‘DIVERSITY IS GOOD’
Dan Griep discovered a passion for trees during 30 years of service for the city of Le Sueur. It hasn’t stopped since retirement, with the growth of an apple orchard on his rural Cleveland property.
The former forester for the Le Sueur Parks Department, Griep has added some plum and pears trees too, and he’s developing a vineyard. But it was his work with Le Sueur-Henderson second graders, planting an Arbor Day tree in Legion Park, during which this passion blossomed.
“It’s funny how passions grow into something more,” he said.
While serving in his parks department role, Griep also spearheaded the planting of hundreds of trees on Le Sueur’s boulevards and public spaces. Those trees are now part of his legacy.
“I see everyone of those trees and still get a smile on my face.”
But he credits Darla Frost of Le Sueur for getting the city’s Tree City USA certification started, now having grown for 30 years. And it was Frost, according to Griep, who also helped launch the community’s Arbor Day events.
At past Arbor Day events, Griep might send home a Black Hills spruce seedling with students, encouraging them to plant it at home or even at a grandparent’s place. If properly cared for, the evergreen tree might grow to as high as 60 feet with a width up to 25 feet.
Griep said the past Arbor Day events were held with little city investment. Instead, he and others would go door to door to raise some funds. He also credited Chuck and Judy Frauendienst of Modern Woodmen Insurance in Le Sueur for their cooperation and donations.
The pandemic halted last year’s Arbor Day festivities and likely will do so again this spring. But Judy Frauendienst has called the annual plantings a highlight for her and her husband. She called it “a real-life experience” of both giving back and sending the students off with a spruce seedling.
But for Griep and others who have played a role in maintaining and expanding tree plantings in public spaces, it was more than a passion.
“It takes a lifetime to grow a tree,” Griep says he’d tell those students.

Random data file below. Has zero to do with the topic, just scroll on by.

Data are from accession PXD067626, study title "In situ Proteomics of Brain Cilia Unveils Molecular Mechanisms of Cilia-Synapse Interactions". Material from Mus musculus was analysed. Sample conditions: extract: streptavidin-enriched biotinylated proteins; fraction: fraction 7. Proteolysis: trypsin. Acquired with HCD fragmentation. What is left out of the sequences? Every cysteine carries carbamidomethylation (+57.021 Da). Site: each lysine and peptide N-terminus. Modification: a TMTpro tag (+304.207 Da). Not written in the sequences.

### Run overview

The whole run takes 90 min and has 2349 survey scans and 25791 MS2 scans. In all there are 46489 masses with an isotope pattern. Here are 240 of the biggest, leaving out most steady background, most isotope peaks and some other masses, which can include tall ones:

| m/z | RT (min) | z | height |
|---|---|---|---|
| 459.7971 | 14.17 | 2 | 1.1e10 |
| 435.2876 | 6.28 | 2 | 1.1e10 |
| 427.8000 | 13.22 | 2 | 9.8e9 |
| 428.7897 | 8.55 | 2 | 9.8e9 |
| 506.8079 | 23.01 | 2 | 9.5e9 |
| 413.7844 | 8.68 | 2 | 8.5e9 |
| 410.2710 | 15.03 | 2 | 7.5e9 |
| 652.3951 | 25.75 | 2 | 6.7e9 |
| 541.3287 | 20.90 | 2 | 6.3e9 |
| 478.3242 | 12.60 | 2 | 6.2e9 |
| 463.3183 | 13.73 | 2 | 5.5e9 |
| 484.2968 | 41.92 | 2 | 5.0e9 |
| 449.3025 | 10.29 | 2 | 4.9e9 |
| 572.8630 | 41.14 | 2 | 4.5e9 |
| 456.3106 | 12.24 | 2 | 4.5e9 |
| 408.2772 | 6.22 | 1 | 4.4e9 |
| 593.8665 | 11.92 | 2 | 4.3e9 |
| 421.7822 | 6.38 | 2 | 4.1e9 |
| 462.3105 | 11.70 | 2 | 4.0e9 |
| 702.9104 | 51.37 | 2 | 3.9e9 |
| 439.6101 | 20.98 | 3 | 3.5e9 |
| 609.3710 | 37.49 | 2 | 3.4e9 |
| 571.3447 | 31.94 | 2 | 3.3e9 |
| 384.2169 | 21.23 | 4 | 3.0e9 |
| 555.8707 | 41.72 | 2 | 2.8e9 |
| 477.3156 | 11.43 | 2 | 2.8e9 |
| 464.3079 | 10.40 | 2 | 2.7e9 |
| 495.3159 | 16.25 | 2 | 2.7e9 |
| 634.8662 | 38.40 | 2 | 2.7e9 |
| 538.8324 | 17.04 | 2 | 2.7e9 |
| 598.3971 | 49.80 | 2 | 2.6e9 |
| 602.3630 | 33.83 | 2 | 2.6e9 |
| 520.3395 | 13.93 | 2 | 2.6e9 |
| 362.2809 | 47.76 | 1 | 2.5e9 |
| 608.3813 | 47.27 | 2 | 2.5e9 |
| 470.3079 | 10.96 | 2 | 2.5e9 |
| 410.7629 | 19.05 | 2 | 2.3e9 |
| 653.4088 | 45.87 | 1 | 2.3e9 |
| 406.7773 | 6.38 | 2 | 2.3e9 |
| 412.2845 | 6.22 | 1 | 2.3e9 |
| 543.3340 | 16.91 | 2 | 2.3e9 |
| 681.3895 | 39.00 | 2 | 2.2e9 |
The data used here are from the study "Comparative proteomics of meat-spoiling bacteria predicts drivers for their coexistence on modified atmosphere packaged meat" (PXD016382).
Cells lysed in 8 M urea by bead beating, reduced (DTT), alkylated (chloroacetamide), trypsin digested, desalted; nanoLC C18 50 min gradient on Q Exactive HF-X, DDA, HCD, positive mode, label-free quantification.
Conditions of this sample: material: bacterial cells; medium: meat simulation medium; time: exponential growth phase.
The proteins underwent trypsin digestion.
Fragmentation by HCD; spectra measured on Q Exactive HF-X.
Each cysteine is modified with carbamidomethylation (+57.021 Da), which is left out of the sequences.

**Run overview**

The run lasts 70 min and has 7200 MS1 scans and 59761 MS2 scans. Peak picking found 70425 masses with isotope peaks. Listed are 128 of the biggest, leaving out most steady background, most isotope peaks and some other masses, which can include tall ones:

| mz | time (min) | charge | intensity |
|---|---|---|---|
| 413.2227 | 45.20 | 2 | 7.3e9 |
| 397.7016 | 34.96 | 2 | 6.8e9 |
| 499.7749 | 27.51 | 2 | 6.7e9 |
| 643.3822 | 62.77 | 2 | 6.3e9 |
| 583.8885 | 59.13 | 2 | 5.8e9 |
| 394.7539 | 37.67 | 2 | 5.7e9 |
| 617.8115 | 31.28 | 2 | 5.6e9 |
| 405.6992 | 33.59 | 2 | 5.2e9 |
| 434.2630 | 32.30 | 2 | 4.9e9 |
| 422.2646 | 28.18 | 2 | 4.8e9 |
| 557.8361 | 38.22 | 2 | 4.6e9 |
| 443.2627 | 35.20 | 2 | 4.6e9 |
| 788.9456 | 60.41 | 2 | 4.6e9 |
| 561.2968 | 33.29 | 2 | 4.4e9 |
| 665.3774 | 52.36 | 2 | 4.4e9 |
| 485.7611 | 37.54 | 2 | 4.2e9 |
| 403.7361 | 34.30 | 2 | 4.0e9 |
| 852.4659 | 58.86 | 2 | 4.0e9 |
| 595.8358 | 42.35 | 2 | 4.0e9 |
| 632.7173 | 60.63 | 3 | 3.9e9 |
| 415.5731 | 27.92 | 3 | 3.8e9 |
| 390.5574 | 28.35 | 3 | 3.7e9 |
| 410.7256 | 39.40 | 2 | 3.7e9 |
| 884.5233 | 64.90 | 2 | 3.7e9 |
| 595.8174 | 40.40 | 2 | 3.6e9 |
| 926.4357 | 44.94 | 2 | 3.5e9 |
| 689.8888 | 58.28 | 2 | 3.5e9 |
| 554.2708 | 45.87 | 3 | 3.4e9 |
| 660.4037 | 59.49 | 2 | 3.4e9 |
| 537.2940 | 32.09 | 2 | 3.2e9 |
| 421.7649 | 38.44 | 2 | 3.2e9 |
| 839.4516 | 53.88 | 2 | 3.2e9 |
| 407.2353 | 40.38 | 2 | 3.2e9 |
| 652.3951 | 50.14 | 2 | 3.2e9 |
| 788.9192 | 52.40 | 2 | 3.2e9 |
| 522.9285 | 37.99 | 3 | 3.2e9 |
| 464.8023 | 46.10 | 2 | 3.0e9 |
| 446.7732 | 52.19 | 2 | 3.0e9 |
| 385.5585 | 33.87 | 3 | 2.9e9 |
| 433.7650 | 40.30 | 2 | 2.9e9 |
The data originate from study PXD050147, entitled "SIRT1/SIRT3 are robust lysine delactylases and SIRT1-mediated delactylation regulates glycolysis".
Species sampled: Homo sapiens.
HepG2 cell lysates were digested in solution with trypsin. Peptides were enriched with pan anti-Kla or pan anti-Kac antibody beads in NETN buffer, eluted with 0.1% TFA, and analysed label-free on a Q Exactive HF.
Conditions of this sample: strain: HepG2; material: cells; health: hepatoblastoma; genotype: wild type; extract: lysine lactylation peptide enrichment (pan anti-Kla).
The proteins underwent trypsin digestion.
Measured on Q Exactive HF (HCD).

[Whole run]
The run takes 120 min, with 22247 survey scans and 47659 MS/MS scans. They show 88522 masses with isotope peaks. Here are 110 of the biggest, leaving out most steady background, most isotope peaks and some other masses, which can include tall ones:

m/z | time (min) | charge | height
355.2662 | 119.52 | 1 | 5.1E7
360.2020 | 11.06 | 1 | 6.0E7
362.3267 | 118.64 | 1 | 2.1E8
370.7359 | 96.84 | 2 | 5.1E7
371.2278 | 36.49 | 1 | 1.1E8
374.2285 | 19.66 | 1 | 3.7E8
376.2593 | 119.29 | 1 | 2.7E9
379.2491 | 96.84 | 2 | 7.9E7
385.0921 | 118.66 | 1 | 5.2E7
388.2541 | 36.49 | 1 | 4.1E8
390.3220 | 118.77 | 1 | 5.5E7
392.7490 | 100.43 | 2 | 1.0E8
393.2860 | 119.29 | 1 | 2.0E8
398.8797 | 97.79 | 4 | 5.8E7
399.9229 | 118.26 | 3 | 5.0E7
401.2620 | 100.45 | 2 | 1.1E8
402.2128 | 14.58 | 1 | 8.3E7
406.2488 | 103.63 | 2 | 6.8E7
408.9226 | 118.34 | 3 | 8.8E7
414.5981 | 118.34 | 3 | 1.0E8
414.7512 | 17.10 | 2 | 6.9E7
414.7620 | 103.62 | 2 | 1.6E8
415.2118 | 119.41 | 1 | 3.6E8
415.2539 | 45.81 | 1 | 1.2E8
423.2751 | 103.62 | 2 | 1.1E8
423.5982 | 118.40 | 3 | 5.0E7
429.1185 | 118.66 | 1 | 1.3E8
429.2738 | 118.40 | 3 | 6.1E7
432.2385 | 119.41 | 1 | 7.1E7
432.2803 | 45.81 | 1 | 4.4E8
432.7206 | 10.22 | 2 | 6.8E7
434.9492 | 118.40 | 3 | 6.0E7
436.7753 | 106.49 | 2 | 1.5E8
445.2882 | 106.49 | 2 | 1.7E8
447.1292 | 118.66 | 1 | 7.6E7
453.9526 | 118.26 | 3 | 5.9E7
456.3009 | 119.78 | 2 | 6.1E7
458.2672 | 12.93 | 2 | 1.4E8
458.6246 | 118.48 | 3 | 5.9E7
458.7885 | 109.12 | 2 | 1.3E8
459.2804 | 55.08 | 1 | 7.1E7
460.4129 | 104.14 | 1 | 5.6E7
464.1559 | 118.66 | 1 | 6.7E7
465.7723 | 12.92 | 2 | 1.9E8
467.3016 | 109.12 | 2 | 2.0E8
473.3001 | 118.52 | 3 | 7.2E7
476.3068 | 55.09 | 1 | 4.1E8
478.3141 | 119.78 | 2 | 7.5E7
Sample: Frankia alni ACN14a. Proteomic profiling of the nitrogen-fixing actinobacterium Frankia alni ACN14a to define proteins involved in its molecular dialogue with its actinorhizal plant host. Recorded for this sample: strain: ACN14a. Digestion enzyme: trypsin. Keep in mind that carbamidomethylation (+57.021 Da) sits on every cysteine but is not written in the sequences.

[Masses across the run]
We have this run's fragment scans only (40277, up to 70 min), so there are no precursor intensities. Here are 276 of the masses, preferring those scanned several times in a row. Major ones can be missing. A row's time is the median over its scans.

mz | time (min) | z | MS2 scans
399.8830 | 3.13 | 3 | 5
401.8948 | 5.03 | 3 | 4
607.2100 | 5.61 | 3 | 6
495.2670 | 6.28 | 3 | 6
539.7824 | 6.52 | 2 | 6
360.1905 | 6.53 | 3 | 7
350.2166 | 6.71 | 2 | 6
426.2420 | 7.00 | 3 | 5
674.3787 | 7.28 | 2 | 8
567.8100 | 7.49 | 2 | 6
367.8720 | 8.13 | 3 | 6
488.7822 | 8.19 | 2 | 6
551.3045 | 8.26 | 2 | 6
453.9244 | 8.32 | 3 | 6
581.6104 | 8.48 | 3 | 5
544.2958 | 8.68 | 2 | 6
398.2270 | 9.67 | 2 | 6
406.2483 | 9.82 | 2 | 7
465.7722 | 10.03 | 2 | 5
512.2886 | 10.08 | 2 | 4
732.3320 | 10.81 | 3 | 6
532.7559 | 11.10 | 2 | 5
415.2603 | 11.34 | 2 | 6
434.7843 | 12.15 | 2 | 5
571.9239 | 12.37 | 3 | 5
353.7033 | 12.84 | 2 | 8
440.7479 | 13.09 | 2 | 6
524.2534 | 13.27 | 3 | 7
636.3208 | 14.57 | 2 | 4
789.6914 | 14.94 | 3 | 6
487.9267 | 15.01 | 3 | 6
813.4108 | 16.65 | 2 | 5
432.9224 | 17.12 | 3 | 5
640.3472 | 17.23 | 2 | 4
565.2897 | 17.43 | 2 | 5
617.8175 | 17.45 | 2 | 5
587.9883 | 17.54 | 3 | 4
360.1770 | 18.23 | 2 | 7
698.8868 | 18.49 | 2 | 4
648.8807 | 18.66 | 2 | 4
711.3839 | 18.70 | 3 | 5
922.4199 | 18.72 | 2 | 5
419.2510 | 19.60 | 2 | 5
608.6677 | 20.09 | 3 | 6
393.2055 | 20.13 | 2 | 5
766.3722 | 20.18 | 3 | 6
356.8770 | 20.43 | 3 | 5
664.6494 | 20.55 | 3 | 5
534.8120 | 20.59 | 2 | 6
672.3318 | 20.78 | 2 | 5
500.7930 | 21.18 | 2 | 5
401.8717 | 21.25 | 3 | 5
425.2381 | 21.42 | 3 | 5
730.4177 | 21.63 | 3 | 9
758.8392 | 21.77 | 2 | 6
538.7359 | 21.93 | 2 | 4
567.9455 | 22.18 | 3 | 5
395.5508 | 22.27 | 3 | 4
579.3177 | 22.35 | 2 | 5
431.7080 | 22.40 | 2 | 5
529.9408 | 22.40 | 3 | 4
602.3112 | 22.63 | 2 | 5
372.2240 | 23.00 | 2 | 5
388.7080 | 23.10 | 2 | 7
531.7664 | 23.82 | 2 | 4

Justin Lundborg serves as the city of Mankato’s natural services specialist, overseeing the community’s tree planting and maintenance program. That amounts to some 16,000 trees on public spaces, he said, which includes boulevards, parks and other city properties.
Lundborg said the basic city strategy is to plant two trees for every one that dies, is cut down or removed. He adds that after past issues with too many similar trees — such as those hit by Dutch elm disease — arborists now advocate a variety of different species.
Dutch elm disease was first discovered in Minnesota in 1961 in St. Paul, according to University of Minnesota researchers. The disease, caused by fungi often spread by elm bark beetles, devastated the state’s elms during the 1960s and ‘70s.
“We stress diversity in the city,” Lundborg said. “Too much of any species can cause problems. There’s probably 15 different species we’re planting.”
After the Dutch elm issues, and the more recent emerald ash borer tree damage, the city’s maintenance program and awareness have improved, Lundborg said. It’s also resulted in the planting of more maples, he added. Now one of Lundborg’s favorites is the Kentucky coffee tree.
“We’ve come a long way,” he said.
The city’s participation in Tree City USA also continues and “it kind of highlights what you’re doing in the city,” Lundborg said. “But because of COVID, the Arbor Day events have really been impacted.”
Urban forestry is changing. “Diversity is the biggest thing, even with climate change,” Lundborg said.
The warming temperatures mean more “Zone 5 trees” will likely be planted around Mankato in the coming years.
“We’re preparing for the climate change and planting a lot.”
He recommends the Rasmussen Woods nature area and Sibley Park for those enjoying the city’s diversity of trees.
“The best time to plant a tree was 20 years ago. The second best time is now.” — Scott Moeller, Linnaeus Arboretum director, quoting an old Chinese proverb.
The arboretum at Gustavus was established in 1973 “to be a unique arboretum that not only contained a collection of numerous tree species and horticultural gardens but includes examples of all three of Minnesota’s natural biomes: tallgrass prairie, deciduous woods and coniferous forest,” Moeller said in an email.